... same cause," replied the boy, "which accounts for the rise of the democratic movement and the idea of human equality during the same period—that is to say, the diffusion of intelligence among the masses, which, for the first time becoming somewhat general, multiplied ten-thousandfold the thinking force of mankind, and, in the political aspect of the matter, changed the purpose of that thinking from the interest of the few ...
— Equality • Edward Bellamy

... last few days of July, 1914, showed the Americans the far-reaching effects of a state of war. There are now few who would say, as used to be so common, that a European war would make no difference to us. The closing of the New York Stock Exchange, the great shipments of gold and its consequent scarcity in the United States, the closing of the New England cotton mills, the cessation ...
— The New York Times Current History of the European War, Vol. 1, January 9, 1915 - What Americans Say to Europe • Various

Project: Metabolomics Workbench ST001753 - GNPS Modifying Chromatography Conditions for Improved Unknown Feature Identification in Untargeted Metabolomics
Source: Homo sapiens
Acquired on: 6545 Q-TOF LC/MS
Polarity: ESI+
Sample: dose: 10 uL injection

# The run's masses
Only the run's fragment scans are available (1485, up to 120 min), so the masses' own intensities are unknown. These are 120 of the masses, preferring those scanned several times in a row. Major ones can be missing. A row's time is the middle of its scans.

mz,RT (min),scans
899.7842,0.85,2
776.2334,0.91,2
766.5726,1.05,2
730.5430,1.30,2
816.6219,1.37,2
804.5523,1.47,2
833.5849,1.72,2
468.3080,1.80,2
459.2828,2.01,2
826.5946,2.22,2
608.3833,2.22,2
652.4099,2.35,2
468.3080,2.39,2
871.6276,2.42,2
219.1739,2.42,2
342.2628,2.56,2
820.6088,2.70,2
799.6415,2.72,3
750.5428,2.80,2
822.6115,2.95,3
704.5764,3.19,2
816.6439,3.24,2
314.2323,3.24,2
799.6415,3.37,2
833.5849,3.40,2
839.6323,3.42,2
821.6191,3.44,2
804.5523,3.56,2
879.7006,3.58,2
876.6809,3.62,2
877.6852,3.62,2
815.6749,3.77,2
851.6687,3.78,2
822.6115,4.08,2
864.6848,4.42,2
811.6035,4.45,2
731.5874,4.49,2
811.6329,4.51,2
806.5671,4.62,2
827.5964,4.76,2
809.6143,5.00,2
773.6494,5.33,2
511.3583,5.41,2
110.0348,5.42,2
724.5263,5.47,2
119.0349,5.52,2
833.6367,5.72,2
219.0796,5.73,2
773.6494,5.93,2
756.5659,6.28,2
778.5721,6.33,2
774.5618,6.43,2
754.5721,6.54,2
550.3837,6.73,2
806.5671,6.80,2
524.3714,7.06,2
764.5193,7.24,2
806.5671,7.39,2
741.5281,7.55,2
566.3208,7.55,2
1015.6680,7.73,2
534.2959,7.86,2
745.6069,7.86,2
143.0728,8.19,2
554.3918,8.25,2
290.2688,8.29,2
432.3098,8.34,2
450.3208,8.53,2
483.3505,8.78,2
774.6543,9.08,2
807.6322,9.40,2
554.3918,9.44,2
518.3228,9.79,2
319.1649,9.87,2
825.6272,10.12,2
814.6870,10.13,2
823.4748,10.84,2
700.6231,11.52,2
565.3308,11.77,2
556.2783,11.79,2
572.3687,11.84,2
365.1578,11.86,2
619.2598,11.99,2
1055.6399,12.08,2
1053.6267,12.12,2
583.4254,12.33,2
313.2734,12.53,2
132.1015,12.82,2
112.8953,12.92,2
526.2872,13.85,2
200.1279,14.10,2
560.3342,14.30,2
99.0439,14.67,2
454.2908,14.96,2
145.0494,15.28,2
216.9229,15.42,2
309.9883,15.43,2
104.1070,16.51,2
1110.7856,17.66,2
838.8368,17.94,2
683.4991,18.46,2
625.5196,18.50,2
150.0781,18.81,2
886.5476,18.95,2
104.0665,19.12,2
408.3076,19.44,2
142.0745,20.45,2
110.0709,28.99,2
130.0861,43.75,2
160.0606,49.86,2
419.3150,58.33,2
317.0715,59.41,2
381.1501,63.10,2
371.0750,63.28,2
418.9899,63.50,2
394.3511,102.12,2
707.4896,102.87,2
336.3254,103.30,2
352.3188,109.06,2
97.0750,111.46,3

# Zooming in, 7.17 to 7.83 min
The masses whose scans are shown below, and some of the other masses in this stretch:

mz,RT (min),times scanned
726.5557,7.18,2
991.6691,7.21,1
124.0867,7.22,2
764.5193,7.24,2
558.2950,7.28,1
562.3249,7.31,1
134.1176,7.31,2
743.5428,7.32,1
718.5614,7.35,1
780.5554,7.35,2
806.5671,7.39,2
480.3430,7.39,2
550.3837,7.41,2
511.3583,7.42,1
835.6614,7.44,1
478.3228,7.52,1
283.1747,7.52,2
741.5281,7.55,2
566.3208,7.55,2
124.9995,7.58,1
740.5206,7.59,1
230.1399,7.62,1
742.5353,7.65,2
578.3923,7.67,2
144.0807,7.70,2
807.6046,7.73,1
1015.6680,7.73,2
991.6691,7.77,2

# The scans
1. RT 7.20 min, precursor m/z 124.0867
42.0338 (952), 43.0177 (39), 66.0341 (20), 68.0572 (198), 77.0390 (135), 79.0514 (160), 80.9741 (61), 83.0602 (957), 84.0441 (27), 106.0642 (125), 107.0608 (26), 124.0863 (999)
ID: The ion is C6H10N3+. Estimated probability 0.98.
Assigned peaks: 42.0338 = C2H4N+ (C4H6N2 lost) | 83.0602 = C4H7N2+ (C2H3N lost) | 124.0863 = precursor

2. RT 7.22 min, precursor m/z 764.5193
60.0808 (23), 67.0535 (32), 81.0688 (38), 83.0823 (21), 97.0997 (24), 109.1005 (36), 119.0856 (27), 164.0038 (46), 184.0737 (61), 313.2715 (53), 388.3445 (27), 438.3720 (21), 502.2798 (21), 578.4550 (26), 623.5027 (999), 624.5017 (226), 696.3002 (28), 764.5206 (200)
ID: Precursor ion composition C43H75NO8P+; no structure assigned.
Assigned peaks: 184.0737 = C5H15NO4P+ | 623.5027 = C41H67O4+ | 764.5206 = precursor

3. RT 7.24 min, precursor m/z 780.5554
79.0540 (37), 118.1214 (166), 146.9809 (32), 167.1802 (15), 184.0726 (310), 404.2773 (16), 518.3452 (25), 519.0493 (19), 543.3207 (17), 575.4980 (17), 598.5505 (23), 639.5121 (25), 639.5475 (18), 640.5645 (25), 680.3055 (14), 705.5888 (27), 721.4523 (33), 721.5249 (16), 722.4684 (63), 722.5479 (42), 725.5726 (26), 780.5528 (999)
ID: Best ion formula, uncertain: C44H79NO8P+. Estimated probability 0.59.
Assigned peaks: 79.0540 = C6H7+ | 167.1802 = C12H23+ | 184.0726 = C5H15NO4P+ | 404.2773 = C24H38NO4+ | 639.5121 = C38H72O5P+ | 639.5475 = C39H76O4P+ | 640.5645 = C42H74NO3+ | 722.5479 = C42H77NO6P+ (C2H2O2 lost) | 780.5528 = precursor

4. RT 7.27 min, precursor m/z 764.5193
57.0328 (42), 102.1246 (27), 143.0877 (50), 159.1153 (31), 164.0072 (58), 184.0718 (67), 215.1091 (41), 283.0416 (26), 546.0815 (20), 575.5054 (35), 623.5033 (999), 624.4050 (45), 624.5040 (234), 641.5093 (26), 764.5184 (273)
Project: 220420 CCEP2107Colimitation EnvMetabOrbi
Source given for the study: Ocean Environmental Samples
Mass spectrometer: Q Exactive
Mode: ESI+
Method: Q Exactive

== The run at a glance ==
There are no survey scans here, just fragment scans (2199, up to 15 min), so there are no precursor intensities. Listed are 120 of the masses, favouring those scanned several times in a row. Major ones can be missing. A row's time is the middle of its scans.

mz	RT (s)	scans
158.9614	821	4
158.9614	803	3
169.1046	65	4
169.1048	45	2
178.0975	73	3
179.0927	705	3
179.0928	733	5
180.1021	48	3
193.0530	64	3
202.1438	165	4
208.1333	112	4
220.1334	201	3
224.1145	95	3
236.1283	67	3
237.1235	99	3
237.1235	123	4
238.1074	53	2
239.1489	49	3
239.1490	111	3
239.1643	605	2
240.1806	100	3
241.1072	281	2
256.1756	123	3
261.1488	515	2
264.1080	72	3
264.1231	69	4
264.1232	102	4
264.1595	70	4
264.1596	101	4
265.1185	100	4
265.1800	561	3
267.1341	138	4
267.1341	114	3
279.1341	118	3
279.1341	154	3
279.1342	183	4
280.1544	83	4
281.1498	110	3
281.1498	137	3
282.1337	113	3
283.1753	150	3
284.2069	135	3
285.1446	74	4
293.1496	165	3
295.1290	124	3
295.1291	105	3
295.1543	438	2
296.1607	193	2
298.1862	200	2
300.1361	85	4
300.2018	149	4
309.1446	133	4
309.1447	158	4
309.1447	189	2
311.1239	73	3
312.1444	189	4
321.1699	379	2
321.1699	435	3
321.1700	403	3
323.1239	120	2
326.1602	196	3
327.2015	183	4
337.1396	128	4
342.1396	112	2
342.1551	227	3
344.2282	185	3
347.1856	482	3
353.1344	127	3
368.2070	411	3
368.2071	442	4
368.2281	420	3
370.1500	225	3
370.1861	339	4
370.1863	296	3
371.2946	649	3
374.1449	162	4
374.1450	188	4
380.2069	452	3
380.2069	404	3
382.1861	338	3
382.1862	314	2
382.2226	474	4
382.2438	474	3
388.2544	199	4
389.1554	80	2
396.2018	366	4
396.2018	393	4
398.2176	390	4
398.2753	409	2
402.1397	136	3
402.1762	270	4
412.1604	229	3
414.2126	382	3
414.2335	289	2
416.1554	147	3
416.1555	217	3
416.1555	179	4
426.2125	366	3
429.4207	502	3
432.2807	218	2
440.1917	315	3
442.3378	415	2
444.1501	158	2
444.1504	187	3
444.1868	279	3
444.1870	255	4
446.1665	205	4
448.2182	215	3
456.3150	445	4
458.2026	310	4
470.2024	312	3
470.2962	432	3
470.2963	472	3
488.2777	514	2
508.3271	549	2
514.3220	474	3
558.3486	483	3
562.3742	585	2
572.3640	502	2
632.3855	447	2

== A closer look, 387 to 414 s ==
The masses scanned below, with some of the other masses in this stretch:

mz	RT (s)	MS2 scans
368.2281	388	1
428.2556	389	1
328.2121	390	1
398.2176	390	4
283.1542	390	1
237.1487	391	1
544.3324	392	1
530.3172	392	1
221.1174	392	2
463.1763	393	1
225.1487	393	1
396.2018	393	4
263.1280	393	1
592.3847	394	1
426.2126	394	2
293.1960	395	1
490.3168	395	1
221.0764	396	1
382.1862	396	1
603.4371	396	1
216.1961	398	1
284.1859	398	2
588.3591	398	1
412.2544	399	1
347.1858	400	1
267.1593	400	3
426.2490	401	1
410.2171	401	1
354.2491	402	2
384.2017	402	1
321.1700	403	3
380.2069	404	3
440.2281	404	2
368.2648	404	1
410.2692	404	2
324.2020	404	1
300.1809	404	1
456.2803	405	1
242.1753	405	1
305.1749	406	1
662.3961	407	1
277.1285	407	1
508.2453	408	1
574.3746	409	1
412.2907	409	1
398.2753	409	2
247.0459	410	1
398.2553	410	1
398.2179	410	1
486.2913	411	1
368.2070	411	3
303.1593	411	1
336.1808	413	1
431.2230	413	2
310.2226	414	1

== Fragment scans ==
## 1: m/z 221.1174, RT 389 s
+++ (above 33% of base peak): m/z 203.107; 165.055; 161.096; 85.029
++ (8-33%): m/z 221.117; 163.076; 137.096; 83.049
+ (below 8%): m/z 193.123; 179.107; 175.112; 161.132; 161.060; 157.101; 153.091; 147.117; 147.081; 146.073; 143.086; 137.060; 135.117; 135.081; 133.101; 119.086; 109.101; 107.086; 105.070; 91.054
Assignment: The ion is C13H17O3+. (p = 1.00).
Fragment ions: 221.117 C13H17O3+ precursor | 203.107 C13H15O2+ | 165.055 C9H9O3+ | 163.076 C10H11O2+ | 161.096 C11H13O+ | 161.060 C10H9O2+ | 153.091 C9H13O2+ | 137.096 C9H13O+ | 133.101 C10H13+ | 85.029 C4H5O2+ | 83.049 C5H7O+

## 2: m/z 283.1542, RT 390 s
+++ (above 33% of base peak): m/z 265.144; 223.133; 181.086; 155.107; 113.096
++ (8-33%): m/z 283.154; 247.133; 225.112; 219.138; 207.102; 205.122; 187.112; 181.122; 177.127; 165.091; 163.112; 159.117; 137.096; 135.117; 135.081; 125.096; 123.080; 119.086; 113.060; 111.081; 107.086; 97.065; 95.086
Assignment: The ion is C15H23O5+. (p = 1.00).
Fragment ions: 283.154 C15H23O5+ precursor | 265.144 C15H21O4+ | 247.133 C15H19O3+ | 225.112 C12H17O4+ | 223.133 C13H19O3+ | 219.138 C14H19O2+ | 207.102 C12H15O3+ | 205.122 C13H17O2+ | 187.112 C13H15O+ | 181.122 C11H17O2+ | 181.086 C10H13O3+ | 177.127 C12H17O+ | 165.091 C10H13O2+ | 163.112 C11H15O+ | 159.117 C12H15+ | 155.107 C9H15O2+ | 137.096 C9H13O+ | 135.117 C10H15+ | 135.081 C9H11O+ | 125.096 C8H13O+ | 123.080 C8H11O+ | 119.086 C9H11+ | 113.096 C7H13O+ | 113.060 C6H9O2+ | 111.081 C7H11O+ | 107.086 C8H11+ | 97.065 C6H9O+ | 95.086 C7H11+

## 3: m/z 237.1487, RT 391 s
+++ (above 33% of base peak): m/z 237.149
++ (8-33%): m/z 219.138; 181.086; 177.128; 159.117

... answered, looking at me with friendliness; "that is precisely why I've come. I've come to say good-bye." ...
— The Secret City • Hugh Walpole

... your leave, Mr. Rolling," said Jim, "I say it's best to go back again and deliver this man ...
— Mr. Trunnell • T. Jenkins Hains

... BOZZA. I have never seen Tintoret's name signed, except in the great "Crucifixion;" but this Antony Florian, I have no doubt, repainted the whole side of the tomb that he might put his name on it. The picture is, of course, ruined wherever he touched it; that is to say, half over; the circle of cherubs in the sky is still pure; and the design of the great painter is palpable enough yet in the grand flight of the horizontal angel, on whom the Madonna half leans as she ascends. It has been a noble picture, and is a grievous loss; but, happily, there are so many ...